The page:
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Shire to End Major Depression Drug Booster Development

Illustration of brain (NIDA)

(National Institute of Drug Abuse)

7 February 2014. Shire PLC, a pharmaceutical company in the U.K., will end trials of its drug Vyvanse as a supplement to anti-depressants for treating major depressive disorder. The company made the decision following results of two late-stage clinical trials that show the drug failed to meet the studies’ effectiveness objectives.

Vyvanse (lisdexamfetamine dimesylate) is given in capsule form, and remains inactive until metabolized in the body to release active molecules for d-amphetamine, a common prescribed compound for attention deficit hyperactivity disorder for ADHD. FDA approved Vyvanse as a treatment for ADHD in the U.S. in 2008, and is approved as well in Canada and Brazil.

Shire was testing Vyvanse as a supplement for anti-depressant drugs to treat major depressive disorder. This type of depression is marked by extended and severe symptoms, such as feelings of sadness and hopelessness, loss of interest in work or hobbies, fatigue, insomnia, and thoughts of suicide. Major depression can result initially from minor or short-term depressive episodes, under two weeks in length, but become more frequent, longer, and disabling.

According to Shire, the two clinical trials enrolled 404 and 426 adults respectively diagnosed with major depressive disorder. In the studies, patients were given one of two types of widely-prescribed antidepressants: selective serotonin reuptake inhibitors or serotonin and norepinephrine reuptake inhibitors. Participants were then randomly given either Vyvanse or a placebo.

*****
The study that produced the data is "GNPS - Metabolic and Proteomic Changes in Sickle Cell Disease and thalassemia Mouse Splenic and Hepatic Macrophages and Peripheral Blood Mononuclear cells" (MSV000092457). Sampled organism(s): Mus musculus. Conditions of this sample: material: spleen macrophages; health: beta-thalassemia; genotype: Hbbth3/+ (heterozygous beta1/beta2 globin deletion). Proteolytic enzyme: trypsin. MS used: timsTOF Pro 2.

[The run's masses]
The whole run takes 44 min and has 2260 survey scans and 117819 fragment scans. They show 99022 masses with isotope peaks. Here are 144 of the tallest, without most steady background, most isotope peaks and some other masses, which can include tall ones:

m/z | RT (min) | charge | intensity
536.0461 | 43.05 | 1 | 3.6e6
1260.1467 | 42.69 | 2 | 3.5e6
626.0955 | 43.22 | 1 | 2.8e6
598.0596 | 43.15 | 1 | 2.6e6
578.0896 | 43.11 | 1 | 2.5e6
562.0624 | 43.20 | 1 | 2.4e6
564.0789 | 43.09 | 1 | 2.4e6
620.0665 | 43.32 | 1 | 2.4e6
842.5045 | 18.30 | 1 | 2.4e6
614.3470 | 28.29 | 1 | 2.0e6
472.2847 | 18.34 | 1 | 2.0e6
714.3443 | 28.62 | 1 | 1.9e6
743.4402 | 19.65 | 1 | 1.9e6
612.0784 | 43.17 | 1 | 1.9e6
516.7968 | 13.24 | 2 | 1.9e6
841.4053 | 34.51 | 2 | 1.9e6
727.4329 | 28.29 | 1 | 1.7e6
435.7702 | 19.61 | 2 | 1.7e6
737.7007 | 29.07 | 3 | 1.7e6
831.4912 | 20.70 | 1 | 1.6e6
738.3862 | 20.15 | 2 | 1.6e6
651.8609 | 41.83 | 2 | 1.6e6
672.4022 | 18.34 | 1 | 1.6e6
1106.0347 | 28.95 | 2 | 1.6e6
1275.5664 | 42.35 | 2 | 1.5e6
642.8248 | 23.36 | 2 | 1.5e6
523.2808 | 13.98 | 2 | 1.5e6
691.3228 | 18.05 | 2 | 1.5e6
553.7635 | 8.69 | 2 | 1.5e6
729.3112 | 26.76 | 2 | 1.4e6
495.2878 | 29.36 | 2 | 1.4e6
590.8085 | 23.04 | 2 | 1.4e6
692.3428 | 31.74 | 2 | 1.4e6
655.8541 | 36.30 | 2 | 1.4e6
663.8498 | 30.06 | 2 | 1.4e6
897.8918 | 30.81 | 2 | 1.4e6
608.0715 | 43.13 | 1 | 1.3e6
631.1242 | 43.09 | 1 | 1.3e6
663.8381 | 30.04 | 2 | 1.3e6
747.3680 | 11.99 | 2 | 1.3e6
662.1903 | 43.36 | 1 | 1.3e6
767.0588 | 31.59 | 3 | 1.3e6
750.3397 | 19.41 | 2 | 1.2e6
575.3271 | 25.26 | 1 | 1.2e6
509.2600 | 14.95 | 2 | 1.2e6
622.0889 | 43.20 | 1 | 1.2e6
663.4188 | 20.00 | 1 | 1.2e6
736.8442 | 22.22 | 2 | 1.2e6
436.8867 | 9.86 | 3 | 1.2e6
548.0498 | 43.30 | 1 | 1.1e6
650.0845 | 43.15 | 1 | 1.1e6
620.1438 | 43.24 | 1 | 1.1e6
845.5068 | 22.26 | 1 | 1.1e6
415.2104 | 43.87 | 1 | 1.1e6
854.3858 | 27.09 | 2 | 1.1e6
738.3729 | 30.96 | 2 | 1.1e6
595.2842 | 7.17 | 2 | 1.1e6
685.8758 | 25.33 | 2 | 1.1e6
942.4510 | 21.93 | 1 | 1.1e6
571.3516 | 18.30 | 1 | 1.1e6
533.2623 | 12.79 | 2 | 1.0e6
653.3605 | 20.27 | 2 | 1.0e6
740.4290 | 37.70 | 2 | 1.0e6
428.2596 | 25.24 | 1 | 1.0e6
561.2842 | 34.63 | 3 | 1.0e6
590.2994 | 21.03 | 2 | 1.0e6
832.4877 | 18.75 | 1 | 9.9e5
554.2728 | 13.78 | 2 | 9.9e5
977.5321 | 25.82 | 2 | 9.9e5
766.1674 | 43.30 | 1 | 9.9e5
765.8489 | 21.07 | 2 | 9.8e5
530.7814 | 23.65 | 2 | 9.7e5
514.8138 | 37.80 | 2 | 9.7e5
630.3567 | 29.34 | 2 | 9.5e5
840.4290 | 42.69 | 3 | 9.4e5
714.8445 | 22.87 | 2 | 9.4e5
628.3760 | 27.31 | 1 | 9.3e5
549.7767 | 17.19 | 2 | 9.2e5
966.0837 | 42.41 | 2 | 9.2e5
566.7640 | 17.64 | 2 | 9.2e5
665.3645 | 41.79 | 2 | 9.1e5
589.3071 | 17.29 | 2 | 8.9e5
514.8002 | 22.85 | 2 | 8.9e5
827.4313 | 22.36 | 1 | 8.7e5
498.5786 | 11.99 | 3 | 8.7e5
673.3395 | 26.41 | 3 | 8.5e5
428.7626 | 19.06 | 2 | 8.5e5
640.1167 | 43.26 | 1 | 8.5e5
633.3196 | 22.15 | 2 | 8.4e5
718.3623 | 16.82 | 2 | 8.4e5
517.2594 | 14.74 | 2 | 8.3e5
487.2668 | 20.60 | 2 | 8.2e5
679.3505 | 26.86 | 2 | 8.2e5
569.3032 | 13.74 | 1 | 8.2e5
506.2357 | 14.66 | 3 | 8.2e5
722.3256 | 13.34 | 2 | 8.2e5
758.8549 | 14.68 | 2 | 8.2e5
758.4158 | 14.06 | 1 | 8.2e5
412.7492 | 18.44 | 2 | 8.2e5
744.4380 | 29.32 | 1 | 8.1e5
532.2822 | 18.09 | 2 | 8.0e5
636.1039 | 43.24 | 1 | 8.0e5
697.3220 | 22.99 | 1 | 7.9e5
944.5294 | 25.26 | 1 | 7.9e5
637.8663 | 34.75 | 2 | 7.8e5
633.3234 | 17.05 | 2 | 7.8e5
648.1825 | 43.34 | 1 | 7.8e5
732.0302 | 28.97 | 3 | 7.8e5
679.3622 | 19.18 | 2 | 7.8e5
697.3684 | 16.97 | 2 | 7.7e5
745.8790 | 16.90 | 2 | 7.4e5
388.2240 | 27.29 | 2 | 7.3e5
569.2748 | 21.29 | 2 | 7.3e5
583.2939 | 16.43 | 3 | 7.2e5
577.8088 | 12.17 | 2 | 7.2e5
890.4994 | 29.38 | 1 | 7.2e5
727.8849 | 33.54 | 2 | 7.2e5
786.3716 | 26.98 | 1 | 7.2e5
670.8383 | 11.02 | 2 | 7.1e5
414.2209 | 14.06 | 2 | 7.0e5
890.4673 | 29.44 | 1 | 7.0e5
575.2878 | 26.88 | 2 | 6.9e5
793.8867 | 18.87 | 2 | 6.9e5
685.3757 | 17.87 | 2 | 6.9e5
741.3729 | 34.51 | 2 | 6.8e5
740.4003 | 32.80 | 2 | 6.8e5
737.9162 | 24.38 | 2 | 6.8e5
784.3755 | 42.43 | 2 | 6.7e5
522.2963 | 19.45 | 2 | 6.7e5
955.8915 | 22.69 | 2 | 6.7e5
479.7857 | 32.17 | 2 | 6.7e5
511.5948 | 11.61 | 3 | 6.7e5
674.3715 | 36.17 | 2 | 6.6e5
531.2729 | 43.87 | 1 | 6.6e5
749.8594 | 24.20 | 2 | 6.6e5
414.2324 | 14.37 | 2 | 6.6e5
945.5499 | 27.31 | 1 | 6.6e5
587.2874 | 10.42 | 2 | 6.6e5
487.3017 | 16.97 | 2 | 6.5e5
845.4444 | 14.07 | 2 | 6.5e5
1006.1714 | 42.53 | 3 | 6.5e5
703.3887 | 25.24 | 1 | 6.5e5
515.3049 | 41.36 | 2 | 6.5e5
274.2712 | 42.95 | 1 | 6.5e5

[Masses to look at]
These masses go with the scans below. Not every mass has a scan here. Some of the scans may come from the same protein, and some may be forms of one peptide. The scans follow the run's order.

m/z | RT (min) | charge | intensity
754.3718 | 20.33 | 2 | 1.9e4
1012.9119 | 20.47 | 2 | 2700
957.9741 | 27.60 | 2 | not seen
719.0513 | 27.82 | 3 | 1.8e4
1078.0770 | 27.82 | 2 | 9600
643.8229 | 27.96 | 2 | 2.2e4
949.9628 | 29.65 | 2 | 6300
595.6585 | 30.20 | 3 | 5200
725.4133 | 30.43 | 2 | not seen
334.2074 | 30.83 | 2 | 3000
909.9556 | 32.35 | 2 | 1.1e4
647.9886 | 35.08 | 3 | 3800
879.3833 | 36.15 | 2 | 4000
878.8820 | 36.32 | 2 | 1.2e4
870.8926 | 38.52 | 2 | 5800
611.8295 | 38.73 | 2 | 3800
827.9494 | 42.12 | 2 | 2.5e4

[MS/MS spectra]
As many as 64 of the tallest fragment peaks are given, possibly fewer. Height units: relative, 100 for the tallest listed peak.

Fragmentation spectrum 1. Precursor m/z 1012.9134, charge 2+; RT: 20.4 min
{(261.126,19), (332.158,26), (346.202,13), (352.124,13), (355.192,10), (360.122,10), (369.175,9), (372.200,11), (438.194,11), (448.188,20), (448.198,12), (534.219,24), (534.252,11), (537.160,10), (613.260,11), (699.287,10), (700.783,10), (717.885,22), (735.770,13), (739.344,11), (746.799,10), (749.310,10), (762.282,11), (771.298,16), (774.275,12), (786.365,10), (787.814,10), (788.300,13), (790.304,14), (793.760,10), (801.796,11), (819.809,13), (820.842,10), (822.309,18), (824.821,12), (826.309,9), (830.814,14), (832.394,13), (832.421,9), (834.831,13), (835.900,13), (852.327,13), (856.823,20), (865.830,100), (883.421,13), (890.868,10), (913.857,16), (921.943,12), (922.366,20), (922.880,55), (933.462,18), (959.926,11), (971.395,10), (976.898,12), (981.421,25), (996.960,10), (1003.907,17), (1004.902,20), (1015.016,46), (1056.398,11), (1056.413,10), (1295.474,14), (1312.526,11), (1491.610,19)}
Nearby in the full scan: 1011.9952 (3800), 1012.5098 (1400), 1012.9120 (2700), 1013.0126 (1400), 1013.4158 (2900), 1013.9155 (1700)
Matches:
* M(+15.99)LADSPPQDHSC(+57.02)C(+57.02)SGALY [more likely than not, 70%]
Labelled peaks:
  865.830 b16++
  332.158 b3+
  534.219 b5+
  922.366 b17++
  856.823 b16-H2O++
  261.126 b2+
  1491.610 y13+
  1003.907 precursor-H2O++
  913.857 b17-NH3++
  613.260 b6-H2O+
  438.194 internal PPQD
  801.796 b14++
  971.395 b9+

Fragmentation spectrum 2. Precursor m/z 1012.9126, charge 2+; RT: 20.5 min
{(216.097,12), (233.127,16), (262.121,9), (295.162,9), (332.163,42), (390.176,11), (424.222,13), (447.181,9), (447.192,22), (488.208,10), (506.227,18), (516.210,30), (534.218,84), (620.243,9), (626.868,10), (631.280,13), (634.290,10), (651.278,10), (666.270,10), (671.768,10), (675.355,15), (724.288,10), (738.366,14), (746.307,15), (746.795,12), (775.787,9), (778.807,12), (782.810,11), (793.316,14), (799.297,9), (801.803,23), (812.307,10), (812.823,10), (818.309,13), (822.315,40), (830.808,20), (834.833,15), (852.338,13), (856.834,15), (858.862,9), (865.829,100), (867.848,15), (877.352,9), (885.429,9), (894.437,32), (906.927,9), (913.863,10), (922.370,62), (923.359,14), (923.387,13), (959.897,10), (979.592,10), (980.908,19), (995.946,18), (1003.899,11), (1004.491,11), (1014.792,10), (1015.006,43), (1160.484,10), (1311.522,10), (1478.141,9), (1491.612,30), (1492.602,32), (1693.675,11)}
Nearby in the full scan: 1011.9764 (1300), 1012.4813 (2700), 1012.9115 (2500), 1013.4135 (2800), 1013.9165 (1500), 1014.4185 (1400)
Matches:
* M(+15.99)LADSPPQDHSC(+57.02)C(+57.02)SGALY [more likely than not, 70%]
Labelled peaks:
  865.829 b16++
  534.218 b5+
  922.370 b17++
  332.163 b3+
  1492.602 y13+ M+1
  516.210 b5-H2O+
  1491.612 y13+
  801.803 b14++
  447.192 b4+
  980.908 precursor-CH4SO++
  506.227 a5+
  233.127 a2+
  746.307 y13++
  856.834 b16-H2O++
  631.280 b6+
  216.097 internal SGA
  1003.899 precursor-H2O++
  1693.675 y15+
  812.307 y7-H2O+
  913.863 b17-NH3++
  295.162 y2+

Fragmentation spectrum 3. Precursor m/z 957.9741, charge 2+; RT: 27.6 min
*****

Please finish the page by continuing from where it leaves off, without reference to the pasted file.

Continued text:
Both trials measured the effects of the combined drugs with the Montgomery-Asberg Depression Rating Scale, a standard behavioral gauge of depression. In both trials, patients taking the anti-depressants plus Vyvanse showed a 6 to 7 point drop in depression behavior scores, but those reductions were almost identical to patients taking anti-depressants plus a placebo. The safety results were also similar between the test and placebo groups, with the percentage of patients reporting adverse effects similar to those taking Vyvanse for ADHD, its approved use.

Shire says it plans to ask FDA to approve Vyvanse as a treatment for binge eating disorder, a condition officially recognized in psychiatry’s diagnostic manual, the Diagnostic and Statistical Manual of Mental Disorders. In May 2013, the company reported results of a clinical trial showing Vyvanse almost completely stopping eating binges among adults, some of whom experienced as many as four of binge episodes a week.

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Hat tip: FirstWord Pharma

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